EXECUTIVE SUMMARY: To fight an enemy effectively, that enemy must be clearly defined. George W. Bush spoke of a war on terror, but conducted a crusade against tyranny. Barack Obama gave lip service to the freedom agenda, but employed a “realist”, non-interventionist policy on most issues, was reluctant to speak of “enemies” beyond al-Qaida and IS, and never called the enemy by name. The Trump administration is reportedly planning to scrap the conceptual framework of Obama’s “CVE” – Countering Violent Extremism – and focus more explicitly on the Islamist threat, but it remains to be seen just how he defines that threat.
With President Trump’s administration now busily dismantling much of what his predecessor left behind, it is more important than ever to proceed from a clear identification of adversary forces. “Know thine enemy” is an ancient strategic precept that has been largely been forgotten in recent years. The fuzzy concepts of the Obama era have now given rise to the contrarian tendency towards an outspoken determination to defeat radical Islam.
Some, in Israel and elsewhere, find this approach refreshingly straightforward, but one must be careful not to take this strategy in the wrong direction. There is an enemy to defeat and destroy, but it is not Islam as such. It is the modern, totalitarian (per)version of Islam known as Islamism.
Islamism is a poisonous tree with three current main branches: Iran and its proxies, IS and other al-Qaida clones, and the Muslim Brotherhood. It is these forces that should be confronted and ultimately destroyed, as other totalitarians were in the last century. This needs to be done with the help of moderate, non-radicalized, and de-radicalized Muslims.
A clear understanding of the forces one is up against is the foundational element for all intelligence work, as well as for strategic planning and the proper mobilization of national resources and international alliances. “Knowing thine enemy” was easier in World War II and in the days of the Cold War than it is today. With the “New World Order”, the political, economic, and intellectual hegemony of the West has been violently challenged by unexpectedly ferocious elements.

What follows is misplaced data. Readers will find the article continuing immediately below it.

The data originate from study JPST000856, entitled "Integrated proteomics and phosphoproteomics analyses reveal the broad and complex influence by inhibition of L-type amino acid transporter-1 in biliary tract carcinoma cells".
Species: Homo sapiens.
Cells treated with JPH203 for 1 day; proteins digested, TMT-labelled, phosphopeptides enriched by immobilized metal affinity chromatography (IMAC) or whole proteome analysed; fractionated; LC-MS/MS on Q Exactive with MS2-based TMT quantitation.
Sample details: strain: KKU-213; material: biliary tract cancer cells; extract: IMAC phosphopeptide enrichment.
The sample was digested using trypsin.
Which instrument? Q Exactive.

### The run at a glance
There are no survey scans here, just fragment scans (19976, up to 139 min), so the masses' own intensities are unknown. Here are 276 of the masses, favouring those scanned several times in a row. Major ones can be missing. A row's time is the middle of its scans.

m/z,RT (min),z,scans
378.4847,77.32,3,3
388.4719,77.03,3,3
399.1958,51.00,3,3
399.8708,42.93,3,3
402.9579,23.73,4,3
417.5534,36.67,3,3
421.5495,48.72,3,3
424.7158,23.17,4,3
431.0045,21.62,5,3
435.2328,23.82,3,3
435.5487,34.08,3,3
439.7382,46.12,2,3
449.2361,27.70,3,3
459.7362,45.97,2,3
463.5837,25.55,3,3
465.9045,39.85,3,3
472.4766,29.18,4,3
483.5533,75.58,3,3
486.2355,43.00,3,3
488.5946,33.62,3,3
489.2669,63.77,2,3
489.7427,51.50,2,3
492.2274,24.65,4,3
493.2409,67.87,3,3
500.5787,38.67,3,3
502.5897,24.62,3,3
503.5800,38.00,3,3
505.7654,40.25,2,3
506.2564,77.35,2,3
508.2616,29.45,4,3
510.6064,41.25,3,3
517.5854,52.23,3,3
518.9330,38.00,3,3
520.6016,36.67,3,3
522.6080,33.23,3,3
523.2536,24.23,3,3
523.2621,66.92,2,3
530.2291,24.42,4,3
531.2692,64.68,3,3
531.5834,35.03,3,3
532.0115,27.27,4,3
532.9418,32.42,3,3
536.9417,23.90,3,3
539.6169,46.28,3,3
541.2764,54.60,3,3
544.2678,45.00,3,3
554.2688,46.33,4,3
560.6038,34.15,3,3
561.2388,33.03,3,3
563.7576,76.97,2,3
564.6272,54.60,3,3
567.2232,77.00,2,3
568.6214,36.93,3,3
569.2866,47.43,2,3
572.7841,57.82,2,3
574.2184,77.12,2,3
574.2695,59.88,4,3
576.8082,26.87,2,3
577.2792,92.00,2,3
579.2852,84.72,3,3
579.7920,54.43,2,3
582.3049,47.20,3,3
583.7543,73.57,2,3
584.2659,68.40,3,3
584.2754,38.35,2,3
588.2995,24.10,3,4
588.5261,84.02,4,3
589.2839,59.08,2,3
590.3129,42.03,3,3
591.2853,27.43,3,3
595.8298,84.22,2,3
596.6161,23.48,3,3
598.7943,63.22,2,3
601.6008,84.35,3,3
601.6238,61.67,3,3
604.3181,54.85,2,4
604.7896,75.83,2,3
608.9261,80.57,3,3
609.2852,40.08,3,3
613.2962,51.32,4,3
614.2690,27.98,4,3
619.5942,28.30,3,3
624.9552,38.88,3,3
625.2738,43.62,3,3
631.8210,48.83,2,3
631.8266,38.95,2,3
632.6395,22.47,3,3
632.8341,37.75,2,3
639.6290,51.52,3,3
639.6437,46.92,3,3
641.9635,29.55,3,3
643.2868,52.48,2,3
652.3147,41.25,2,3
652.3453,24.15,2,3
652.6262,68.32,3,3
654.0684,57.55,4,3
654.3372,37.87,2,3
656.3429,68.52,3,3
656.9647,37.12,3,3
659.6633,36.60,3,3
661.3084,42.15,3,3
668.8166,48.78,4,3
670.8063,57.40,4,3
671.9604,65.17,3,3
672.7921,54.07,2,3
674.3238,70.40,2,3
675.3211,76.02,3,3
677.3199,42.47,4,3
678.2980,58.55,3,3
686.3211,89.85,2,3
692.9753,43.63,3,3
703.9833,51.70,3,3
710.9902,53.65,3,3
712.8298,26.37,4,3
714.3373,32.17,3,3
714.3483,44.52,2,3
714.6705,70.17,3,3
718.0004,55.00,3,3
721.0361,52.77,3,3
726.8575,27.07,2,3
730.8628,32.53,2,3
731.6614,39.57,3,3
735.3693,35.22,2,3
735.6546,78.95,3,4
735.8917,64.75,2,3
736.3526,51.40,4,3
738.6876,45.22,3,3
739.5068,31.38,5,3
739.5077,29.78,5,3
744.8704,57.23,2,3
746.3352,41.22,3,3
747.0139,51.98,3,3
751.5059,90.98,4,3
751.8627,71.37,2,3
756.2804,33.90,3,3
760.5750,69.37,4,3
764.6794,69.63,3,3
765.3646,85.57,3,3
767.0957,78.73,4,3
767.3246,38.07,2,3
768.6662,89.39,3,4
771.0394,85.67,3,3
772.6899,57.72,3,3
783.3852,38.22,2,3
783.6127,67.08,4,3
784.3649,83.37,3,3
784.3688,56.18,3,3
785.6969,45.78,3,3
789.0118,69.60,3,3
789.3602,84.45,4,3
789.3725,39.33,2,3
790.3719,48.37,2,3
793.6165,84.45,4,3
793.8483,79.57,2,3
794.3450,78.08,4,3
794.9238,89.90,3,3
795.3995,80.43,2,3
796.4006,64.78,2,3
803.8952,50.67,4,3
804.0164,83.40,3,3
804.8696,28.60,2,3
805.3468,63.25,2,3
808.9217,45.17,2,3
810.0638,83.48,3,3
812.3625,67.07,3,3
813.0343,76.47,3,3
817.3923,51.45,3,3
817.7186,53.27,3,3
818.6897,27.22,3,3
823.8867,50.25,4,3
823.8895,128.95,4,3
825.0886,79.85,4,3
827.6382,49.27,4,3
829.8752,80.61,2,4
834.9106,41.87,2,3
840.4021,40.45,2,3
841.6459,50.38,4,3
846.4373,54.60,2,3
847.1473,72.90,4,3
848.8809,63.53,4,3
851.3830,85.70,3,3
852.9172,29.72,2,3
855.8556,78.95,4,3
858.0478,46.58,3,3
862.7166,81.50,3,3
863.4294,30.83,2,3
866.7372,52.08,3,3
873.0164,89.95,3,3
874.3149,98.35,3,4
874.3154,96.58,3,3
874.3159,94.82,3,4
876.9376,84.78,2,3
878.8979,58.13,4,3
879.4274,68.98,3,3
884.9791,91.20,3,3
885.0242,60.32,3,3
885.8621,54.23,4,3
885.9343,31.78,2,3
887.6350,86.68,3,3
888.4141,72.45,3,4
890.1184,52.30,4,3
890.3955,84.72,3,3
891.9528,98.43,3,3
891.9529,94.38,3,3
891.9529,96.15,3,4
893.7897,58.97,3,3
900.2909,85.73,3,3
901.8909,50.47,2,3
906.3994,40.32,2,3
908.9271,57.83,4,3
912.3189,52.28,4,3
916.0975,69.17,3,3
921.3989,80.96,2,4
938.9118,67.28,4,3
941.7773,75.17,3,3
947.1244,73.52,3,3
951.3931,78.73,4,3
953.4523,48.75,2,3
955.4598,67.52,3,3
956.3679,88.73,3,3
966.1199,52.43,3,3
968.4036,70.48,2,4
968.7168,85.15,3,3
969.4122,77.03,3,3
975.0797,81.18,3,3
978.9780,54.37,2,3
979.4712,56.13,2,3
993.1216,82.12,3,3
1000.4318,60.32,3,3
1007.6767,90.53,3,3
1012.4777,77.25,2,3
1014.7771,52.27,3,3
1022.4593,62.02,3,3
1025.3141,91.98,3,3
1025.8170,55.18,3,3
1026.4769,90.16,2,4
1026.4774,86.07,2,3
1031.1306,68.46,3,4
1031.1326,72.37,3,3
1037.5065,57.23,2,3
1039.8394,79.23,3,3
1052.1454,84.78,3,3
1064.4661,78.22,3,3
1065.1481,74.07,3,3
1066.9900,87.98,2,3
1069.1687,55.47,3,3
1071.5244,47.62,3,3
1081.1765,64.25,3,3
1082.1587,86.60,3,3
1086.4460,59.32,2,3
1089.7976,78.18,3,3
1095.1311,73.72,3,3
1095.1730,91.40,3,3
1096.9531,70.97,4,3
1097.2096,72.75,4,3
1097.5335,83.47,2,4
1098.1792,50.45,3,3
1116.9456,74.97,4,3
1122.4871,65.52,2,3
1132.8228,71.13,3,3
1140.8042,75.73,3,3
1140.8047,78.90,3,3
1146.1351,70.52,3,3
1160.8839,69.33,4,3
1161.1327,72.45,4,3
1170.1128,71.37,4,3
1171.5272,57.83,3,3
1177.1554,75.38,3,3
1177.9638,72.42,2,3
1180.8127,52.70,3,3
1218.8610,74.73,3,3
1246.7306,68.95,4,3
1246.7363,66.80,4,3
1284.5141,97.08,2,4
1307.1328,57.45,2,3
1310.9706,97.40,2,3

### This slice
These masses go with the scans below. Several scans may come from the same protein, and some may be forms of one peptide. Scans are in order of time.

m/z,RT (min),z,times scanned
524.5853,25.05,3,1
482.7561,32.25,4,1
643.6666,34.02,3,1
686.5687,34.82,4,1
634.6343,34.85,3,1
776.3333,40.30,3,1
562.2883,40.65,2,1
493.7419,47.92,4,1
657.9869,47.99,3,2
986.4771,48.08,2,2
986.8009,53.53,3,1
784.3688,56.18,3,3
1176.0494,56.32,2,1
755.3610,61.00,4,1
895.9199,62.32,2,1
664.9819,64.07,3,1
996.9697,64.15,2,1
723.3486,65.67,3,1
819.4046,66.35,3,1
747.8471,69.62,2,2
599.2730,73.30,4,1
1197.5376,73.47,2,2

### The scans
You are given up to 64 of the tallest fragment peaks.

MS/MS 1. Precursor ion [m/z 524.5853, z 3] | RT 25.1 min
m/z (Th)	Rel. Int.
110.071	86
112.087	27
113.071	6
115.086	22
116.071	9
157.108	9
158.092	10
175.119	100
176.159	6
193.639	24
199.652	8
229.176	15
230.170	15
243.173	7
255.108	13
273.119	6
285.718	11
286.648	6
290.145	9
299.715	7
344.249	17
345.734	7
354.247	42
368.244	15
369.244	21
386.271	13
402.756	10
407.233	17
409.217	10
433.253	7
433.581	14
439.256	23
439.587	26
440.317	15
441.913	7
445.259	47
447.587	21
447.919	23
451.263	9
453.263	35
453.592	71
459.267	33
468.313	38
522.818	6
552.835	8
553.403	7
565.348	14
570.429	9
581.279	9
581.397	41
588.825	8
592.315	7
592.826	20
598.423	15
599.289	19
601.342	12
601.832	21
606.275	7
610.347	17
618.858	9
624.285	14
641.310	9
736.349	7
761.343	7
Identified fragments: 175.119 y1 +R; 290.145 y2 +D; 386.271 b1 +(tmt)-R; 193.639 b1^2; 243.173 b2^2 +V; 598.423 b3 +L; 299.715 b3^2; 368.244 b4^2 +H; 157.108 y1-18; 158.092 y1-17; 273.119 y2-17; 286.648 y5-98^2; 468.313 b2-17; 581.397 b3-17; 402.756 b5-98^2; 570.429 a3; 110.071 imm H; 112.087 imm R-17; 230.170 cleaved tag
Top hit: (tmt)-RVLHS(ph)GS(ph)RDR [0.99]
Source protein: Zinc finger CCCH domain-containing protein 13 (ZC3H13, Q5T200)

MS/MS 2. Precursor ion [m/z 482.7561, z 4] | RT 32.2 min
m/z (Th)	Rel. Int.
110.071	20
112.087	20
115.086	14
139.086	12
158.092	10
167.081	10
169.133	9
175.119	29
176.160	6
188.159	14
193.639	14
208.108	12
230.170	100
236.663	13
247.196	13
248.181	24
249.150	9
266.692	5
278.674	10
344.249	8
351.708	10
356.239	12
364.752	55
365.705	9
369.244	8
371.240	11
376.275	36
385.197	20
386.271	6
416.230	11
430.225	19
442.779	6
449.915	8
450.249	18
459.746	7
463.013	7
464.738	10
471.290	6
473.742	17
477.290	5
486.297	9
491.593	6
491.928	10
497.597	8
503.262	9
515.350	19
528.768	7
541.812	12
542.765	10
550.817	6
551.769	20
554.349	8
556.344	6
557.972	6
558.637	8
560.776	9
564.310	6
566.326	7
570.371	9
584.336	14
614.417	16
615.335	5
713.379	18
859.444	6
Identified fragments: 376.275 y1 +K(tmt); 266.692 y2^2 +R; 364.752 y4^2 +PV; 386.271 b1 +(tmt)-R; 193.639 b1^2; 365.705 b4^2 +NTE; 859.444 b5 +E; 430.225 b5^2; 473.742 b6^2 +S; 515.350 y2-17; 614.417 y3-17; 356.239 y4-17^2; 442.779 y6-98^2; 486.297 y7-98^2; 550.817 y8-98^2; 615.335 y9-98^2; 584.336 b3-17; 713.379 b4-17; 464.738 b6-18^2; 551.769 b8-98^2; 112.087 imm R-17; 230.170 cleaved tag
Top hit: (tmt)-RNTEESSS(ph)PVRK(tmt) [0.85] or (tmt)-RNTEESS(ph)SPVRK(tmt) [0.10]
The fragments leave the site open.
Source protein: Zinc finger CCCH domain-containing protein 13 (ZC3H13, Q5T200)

Who are these enemies and how are they to be defeated? After 9/11, the Bush administration launched what came to be called a “Global War on Terror” (GWOT). But terror is, after all – while morally repugnant and legally banned – a tool of war, not an enemy. The term was parodied as an analogy to calling WWII “a war on tanks”.
The real enemies were identified, at first, as al-Qaeda and the Taliban. But once Afghanistan was liberated, the neoconservative agenda, inspired by Reagan’s success in bringing down the Soviet empire, transformed the War on Terror into a War on Tyranny: hence the retroactive justification for the invasion of Iraq as an act of deliverance and democratization.
Obama did not entirely abandon the so-called Freedom Agenda, echoing it during his Cairo speech in 2009 and in his reactions to the turmoil in the Arab world since 2011. But generally speaking, he took a cautious line, focusing on “root causes” and social and political ills rather than on enemies (the main exception being Bin Laden and, later, IS). His persistent refusal to “call a spade a spade” – to look upon Islamist radicals as an enemy force in the full sense, not just as a sub-species of the social phenomenon “Violent Extremism” – came to be seen by many as a highly problematic exercise in conflict avoidance and a willful denial of political and strategic realities.
This dismay probably played a role in empowering forces on both sides of the Atlantic that aggressively challenged the predominant, politically correct culture; hence Trump and his parallels in Europe and elsewhere. But to let the pendulum swing all the way over, as some fear, into a Huntingtonian template in which all of Islamic civilization is the enemy is to go too far in the wrong direction. True, the executive order suspending entry to the US from seven hostile or chaotic countries is not in itself anti-Islamic, but the clumsy way it was handled gave rise to this interpretation of the administration’s long-term intentions – not least because of the views ascribed to Steve Bannon and to President Trump himself.